Equal Pay Act of 1963: Equal Pay for Equal Work
The Equal Pay Act (EPA) prohibits sex-based wage discrimination between men and women in the same establishment who perform jobs that require substantially equal skill, effort, and responsibility under similar working conditions. 29 U.S.C. § 206(d). Enacted in 1963, the EPA was an amendment to the Fair Labor Standards Act of 1938 (FLSA) and (under certain circumstances) is enforced by the Equal Employment Opportunity Commission (EEOC). Here’s a link to the EEOC Compliance Manual on compensation discrimination. The forms of compensation in which the EPA requires equality include all payments made to or on behalf of employees as remuneration for employment. This ultimately covers all forms of compensation including:
- Overtime pay
- Stock options
- Profit sharing and bonus plans
- Vacation and holiday pay
- Life insurance
- Hotel accommodations
- Cleaning or gasoline allowances
- Reimbursement for travel expenses
Substantially Equal Work
In short, the EPA requires that men and women be given equal pay for equal work in the same establishment. The jobs need not be identical, but they must be substantially equal. Determination of job equality is based on the content and requirements of the job itself, not the job title. Under the EPA, job factors and requirements are measured by looking to whether the job roles being compared entail substantially equal amounts of skill, effort, responsibility, and working conditions within the same establishment. The comparative skills of job roles are measured by looking to the experience, ability, education and training required to perform their respective daily job requirements. This means the skills required to complete the job, not what skills an individual employee has prior to taking the job. Therefore, two jobs could be considered equal under the EPA even if one of the employees holds a higher degree in another field. If the degree is not specific to the job requirements, it does not need to be considered under the EPA.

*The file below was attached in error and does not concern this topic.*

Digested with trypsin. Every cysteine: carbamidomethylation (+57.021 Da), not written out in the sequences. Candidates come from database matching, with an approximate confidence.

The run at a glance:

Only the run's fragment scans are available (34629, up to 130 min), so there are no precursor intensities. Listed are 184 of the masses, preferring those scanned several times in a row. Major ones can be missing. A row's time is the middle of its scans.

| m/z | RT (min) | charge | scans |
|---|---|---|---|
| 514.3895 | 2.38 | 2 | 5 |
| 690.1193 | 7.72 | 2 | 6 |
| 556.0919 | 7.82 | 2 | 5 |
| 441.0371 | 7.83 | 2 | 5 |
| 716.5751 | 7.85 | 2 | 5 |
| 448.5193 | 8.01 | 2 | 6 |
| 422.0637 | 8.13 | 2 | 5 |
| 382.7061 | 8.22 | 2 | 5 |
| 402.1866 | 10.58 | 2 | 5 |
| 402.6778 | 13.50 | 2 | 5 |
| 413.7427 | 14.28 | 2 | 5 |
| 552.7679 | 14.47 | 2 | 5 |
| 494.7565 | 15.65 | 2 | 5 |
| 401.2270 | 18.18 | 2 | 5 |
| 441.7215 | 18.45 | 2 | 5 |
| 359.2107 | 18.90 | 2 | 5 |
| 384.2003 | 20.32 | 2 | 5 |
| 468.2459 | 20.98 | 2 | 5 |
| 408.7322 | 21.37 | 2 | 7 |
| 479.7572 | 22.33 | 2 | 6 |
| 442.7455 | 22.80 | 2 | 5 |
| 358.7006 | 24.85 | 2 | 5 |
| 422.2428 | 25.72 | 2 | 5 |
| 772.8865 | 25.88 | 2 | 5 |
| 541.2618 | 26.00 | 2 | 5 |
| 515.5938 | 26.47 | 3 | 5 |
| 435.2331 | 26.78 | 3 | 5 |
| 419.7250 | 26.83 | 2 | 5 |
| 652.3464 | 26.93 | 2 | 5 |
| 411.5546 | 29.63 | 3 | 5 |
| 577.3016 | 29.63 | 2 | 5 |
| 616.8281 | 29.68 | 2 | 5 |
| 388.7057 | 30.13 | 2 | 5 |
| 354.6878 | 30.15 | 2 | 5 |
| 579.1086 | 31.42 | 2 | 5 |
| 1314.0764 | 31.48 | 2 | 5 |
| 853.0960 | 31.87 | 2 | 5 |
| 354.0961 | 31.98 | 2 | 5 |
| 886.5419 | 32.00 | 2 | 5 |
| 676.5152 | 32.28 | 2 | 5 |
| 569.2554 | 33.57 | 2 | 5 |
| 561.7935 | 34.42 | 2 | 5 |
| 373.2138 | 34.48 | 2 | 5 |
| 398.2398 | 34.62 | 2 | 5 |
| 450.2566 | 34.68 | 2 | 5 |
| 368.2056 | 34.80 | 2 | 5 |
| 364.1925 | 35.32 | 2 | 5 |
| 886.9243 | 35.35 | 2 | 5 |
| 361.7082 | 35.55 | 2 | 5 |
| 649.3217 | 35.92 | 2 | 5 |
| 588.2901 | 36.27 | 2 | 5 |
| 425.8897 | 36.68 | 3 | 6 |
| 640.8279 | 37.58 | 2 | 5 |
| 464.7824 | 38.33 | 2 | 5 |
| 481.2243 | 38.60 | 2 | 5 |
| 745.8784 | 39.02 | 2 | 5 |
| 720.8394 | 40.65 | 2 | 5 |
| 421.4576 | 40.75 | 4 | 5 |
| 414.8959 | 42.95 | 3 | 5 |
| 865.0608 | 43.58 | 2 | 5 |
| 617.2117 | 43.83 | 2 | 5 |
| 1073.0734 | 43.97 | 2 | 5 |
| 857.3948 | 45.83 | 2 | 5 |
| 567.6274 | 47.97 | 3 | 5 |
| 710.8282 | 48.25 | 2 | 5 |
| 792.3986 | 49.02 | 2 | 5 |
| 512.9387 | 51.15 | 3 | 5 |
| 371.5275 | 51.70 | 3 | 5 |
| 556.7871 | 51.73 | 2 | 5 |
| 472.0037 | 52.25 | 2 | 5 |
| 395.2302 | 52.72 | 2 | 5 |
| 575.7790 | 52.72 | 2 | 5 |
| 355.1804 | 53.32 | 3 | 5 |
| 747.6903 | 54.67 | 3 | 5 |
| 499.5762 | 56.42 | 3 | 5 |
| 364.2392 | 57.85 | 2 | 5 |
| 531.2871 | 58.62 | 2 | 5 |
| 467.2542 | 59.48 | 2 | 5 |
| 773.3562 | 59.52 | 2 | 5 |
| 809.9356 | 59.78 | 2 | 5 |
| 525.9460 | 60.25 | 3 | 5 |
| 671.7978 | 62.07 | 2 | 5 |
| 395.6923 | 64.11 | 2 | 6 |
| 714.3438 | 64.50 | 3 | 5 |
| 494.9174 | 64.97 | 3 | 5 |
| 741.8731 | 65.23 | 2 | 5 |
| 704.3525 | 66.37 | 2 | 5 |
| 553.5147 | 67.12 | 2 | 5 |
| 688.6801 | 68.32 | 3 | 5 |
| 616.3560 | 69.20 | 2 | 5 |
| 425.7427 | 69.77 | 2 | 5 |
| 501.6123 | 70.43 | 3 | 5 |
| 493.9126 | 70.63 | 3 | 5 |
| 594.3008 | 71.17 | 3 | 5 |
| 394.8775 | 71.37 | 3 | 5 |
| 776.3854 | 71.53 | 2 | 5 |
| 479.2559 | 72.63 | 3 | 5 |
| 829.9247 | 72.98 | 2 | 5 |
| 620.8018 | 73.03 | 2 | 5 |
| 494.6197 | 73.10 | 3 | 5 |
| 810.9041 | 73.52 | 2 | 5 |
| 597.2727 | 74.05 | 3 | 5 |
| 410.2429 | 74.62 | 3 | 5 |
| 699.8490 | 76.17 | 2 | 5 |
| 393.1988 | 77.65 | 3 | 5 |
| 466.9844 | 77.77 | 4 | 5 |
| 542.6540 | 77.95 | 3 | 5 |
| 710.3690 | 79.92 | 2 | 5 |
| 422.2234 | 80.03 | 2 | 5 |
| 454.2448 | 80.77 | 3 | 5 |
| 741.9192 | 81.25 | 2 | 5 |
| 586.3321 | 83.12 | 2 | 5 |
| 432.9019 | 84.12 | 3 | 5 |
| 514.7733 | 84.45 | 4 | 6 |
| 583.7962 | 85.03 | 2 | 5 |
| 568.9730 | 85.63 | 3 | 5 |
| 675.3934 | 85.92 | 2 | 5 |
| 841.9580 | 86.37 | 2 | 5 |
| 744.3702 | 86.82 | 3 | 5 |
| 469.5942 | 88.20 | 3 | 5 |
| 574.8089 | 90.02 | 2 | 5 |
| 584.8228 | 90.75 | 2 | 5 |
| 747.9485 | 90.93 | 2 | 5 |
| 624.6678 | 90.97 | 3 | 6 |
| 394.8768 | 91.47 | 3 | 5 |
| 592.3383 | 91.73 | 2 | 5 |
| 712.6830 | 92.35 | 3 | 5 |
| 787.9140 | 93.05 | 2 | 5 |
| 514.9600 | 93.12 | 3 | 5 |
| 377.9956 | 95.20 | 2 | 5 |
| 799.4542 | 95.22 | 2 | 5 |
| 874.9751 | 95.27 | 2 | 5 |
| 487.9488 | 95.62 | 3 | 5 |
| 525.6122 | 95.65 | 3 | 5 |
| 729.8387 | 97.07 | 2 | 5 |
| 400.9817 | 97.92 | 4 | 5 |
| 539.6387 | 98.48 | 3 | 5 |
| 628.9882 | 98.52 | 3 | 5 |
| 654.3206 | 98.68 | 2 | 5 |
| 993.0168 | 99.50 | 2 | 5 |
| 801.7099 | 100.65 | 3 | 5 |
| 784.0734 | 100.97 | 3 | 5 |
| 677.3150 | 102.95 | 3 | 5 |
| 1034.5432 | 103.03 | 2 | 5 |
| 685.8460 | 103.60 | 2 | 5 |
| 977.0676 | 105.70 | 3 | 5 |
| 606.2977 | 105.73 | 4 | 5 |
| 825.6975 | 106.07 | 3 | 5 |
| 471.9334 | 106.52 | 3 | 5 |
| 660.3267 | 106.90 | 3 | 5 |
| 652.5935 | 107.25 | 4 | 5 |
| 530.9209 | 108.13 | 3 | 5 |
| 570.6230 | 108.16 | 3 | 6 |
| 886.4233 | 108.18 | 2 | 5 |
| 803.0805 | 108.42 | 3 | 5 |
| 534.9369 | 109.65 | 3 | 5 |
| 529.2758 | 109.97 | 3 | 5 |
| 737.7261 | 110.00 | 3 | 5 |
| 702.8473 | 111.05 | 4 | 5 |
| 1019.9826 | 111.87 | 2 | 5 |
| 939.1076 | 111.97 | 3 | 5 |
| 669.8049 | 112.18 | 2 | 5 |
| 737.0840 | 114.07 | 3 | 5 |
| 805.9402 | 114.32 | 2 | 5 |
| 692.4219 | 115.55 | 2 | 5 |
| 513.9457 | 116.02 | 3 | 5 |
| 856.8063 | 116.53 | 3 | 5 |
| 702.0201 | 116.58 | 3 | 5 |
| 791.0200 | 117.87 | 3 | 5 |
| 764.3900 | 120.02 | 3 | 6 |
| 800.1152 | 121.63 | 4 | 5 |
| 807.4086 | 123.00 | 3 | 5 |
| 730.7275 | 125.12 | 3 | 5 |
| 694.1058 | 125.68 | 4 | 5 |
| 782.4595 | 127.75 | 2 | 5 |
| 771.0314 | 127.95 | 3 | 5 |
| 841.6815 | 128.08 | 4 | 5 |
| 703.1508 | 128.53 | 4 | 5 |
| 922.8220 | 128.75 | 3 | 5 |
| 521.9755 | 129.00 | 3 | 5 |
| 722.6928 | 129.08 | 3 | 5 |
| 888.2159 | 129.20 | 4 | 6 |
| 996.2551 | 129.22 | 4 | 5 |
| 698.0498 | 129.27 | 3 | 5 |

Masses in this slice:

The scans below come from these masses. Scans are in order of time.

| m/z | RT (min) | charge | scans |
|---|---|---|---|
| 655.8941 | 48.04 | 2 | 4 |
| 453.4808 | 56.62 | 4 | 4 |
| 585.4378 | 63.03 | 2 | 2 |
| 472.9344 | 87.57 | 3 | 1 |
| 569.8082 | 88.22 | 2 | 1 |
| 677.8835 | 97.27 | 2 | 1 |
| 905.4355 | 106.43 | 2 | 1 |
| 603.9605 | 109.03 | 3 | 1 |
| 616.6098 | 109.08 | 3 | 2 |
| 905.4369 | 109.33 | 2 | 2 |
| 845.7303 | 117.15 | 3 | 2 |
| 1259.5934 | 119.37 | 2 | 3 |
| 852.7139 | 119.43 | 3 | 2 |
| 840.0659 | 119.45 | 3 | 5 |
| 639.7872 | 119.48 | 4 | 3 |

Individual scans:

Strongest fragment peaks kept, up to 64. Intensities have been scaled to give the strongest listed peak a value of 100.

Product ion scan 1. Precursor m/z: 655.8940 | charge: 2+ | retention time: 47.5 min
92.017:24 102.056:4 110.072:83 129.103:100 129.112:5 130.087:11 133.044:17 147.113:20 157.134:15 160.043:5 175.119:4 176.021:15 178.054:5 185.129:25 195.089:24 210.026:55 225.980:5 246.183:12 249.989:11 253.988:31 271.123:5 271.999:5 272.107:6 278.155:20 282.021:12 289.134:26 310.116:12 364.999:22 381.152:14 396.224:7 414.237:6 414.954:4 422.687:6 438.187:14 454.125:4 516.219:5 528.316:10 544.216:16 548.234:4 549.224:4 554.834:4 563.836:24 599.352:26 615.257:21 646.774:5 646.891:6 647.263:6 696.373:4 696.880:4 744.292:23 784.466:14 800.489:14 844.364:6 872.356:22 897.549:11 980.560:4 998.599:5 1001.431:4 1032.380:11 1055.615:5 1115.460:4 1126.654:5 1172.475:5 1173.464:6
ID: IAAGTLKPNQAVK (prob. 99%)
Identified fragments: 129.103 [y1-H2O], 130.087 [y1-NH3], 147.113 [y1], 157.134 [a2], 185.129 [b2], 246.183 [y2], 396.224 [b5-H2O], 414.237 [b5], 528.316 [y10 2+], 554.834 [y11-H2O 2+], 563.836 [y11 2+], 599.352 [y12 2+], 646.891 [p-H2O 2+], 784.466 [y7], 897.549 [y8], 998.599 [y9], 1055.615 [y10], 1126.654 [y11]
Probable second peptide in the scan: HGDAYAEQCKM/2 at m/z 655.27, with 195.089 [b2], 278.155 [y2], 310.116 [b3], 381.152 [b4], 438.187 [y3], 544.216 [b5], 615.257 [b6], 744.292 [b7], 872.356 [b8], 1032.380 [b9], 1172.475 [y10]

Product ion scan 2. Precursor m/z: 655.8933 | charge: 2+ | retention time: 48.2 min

Under the the EPA, a comparison of job effort looks to the amount of physical or mental exertion it takes to perform the necessary job requirements. If there is are two jobs within the same department, and one requires more effort (physically or mentally) than another, then lower payment for the job requiring less exertion may not violate the EPA or its regulations, regardless of whether that job is held by a female or male employee.
Similarly, under the EPA, a comparison of job responsibility turns on the degree of accountability required to perform the respective positions. If a corporate representative holds a position that requires more accountability and responsibility than another position, this may justify difference in pay between the two positions. Additionally, a comparison of jobs under the EPA may entail an evaluation of working conditions, such as physical surroundings or hazards.
Pursuing Claims for Pay Discrimination Under the EPA
If an employee believes her or his employer has run afoul of the EPA by failing to provide equal compensation for equal work, the employee can either file a charge with the EEOC or a lawsuit in court. Importantly, however, under the EPA, an employee is generally required to file a lawsuit within two years of when she received the discriminatory pay. It is important to understand that, unlike some other laws, the filing of a charge with the EEOC does not toll or extend the two-year limitations period for filing an EPA lawsuit.
Compliance Entails Increasing Pay